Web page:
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How to Properly Finance Your First Investment Property: Part Two

November 28, 2011

In January of 2010, a young Architect and his wife came to see me about investing in real estate.

The Architect proudly declared that after 7 long years their property was free and clear. He had put his creative heart and soul into the Toronto property, which the couple loved, but they wanted to move into the country and buy a new principle residence of equal value.

Their idea was to keep their current residence and rent it out as a sought-after Toronto investment property; after all, they loved the home. I proceeded to ask them one simple question: How much rent will you receive for this investment property in today’s marketplace? The answer was $1500 per month.

This brings me to a very important concept when creating wealth – the rent to value ratio. I will talk about this in detail a little later on in this article.

*The next few minutes were tense as I gave them my first piece of advice. Sell your current home because at $1500 per month, it is a bad investment. Silence*

Advice #1. Do not fall in love with any investment property, especially a piece of wood like a home. Do not mix emotion with finance or investments. Finance is often as cold as ice, so I suggest that you should be as well.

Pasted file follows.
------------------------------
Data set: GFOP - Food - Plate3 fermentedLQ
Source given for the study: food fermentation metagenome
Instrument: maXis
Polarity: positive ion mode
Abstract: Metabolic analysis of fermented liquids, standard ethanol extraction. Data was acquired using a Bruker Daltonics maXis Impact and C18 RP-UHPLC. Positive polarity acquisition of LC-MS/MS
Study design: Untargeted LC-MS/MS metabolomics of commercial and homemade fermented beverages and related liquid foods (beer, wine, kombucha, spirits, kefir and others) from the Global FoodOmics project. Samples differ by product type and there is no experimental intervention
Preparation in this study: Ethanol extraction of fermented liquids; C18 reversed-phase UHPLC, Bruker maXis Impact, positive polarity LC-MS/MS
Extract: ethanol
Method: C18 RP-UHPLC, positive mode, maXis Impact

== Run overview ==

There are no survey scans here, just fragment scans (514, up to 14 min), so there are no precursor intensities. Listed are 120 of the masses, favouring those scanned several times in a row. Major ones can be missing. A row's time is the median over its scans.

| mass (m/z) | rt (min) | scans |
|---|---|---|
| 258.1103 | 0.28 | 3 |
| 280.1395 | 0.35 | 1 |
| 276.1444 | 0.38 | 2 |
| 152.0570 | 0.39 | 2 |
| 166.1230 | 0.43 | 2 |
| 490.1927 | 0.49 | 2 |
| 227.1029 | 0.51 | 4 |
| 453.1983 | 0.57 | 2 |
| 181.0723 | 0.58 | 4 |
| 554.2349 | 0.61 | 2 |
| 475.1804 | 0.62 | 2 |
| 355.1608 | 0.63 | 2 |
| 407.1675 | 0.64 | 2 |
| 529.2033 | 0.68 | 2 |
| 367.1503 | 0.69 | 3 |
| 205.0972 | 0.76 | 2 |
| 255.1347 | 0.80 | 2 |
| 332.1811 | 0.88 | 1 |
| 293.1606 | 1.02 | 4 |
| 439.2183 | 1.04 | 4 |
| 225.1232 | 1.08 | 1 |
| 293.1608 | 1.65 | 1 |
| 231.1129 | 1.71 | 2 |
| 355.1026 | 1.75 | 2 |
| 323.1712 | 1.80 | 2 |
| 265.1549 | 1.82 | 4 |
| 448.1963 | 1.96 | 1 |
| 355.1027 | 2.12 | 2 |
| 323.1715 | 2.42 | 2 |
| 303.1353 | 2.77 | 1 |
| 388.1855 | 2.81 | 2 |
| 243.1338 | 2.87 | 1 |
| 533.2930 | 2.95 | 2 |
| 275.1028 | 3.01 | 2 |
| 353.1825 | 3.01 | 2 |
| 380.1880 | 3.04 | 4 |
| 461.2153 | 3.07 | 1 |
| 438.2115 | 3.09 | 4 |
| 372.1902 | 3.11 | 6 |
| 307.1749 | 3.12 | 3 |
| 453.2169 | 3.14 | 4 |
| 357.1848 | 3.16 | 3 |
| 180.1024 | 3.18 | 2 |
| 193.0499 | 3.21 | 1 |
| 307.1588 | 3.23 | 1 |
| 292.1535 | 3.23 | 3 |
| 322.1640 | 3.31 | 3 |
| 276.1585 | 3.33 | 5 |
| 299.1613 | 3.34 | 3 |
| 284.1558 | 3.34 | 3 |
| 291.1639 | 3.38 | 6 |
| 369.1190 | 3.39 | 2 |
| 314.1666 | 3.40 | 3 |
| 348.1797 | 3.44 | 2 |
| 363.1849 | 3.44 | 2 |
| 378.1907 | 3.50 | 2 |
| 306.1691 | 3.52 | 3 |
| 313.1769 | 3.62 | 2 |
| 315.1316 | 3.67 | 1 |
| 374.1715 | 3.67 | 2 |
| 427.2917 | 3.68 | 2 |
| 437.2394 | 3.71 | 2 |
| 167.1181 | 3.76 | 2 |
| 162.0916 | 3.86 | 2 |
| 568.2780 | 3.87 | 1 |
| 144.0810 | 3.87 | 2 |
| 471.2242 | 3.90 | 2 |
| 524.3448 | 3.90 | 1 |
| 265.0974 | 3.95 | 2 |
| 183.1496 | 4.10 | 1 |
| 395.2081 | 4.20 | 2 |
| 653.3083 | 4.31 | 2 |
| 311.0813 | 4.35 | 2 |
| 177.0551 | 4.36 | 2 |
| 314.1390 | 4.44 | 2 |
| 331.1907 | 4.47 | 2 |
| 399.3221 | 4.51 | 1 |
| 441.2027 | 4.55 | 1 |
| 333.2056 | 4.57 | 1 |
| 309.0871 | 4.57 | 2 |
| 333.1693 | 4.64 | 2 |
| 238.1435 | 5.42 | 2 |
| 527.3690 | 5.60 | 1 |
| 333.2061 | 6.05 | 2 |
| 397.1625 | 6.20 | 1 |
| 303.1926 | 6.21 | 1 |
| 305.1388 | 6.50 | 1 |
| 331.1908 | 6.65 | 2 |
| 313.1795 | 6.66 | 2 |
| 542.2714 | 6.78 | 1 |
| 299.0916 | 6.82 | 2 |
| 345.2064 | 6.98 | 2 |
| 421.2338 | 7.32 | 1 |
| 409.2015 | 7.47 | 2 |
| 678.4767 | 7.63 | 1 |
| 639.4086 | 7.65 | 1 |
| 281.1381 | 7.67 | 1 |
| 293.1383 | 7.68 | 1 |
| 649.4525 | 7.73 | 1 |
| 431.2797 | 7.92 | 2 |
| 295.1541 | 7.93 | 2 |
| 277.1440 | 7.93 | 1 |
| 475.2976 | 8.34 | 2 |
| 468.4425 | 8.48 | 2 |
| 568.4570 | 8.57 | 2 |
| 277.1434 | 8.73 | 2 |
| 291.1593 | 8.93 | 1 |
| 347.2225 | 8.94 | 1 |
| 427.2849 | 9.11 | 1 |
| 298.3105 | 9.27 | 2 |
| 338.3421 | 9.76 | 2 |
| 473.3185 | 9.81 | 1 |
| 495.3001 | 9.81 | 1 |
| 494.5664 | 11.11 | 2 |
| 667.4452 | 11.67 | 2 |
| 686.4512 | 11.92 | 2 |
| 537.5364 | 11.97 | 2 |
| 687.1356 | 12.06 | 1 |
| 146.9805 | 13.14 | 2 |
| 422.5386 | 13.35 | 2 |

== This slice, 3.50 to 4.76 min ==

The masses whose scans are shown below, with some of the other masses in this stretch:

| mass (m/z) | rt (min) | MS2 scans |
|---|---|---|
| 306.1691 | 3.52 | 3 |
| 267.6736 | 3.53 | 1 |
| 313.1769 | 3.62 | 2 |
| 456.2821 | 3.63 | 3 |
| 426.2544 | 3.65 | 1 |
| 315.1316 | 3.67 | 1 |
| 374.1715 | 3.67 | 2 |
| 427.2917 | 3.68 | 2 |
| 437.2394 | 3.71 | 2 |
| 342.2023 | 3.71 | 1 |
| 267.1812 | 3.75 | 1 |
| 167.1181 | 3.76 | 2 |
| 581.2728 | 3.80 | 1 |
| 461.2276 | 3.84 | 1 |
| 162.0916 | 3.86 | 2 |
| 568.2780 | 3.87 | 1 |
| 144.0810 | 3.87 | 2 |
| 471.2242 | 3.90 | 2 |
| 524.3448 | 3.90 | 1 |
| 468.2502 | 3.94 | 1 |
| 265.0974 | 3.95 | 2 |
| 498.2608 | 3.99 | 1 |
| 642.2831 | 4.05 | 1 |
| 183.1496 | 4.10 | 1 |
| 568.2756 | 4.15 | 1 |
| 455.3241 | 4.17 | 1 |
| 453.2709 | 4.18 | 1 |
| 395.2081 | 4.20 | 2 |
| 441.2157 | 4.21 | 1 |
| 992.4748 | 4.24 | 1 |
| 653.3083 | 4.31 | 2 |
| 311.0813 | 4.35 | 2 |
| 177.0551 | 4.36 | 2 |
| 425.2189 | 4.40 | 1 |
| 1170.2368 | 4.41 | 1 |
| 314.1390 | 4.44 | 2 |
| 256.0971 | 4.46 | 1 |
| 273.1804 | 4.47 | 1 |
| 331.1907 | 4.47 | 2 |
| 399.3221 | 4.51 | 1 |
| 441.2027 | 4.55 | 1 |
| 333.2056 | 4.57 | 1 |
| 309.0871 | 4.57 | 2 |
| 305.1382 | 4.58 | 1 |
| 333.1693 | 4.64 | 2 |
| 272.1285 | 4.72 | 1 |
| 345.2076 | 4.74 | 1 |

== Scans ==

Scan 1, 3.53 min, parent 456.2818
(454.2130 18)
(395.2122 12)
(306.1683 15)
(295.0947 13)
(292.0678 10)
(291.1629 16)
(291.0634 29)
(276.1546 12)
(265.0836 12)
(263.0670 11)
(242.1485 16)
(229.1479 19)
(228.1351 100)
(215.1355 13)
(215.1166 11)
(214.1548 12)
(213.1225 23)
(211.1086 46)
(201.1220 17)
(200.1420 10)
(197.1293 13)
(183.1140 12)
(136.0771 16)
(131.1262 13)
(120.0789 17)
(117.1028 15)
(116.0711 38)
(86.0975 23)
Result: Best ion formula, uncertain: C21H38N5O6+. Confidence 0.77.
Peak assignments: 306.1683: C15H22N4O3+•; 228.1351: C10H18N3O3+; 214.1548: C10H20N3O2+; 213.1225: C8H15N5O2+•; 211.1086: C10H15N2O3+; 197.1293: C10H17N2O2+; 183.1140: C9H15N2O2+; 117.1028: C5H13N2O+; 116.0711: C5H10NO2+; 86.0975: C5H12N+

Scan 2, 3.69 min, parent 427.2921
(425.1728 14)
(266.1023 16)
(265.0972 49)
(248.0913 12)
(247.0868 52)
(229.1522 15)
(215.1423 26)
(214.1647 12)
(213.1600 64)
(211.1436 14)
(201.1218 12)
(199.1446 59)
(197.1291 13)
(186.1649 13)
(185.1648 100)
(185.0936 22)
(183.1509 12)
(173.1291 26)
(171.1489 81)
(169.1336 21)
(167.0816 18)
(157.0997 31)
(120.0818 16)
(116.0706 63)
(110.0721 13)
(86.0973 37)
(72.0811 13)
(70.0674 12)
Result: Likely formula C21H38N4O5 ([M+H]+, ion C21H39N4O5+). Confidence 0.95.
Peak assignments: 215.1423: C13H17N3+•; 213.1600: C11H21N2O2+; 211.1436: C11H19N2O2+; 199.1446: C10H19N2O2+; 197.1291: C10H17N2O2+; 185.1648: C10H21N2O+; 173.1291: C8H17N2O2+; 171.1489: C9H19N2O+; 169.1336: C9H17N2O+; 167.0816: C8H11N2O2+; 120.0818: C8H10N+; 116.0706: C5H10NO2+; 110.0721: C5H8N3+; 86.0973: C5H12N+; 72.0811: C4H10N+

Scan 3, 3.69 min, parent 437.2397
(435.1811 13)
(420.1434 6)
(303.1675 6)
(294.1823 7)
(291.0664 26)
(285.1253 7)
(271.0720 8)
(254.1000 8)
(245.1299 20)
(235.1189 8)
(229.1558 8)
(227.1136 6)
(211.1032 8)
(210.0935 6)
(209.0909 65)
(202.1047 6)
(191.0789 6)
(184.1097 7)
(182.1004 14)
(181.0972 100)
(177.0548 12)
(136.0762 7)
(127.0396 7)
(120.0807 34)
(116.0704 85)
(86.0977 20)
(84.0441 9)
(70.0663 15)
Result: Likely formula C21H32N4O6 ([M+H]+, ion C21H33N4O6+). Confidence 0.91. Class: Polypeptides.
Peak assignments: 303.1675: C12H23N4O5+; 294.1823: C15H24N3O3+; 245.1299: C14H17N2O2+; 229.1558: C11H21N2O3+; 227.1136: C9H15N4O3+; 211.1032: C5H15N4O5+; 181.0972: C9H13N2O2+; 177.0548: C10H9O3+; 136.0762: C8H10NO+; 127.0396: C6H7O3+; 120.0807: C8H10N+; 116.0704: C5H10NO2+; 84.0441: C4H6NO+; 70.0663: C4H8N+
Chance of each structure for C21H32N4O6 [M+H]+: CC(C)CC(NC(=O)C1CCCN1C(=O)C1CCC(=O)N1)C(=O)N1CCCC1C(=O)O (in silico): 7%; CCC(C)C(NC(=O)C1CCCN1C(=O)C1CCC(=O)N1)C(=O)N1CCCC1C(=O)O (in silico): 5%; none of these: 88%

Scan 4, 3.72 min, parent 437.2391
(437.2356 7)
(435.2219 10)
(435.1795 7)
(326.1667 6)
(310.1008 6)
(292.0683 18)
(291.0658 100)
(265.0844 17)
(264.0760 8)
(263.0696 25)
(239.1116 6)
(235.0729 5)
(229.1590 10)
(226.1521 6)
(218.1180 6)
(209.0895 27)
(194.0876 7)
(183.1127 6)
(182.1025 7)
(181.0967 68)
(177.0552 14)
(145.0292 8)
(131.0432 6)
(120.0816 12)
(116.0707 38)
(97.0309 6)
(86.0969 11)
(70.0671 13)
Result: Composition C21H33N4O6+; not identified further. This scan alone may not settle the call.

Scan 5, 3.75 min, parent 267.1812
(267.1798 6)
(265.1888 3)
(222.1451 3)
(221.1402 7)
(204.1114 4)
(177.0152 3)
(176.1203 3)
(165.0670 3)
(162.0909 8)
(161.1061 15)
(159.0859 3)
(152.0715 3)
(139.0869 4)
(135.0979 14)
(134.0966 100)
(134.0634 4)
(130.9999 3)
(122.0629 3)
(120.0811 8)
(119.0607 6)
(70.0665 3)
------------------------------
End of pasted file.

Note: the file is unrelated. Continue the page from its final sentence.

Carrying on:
I was aware of their affection for this home and wanted to be as sensitive as possible, but ask yourself this question: “do you want to create the biggest pay cheque from your investment property?” or say, as I have heard so many times, “look at my new investment property, I like the property so much, I would move into it myself”.

Unfortunately, the decision must be made; are you moving in or not?
When it comes to investment properties, you should be focused on the bottom line. In fact, beauty should not be a part of the equation; some of the most boring or ugly investment properties provide the biggest pay cheques.

This particular couple would be much better off selling the $400,000 investment property and purchasing two carefully located rental properties at $200,000 with rent of $1,250.00 per home. This would create an income of $2,500.00 per month opposed to the $1500 they were going to collect.

I didn’t say that this is the right thing to do; I simply said it was better then what they were contemplating before we met.

Next week I’d like to spend a few moments talking about a topic near and dear to my heart – Negative Cash Flow. This term makes people very nervous, but if you are an astute investor and have a solid understanding of finance, there is no other way to buy real estate…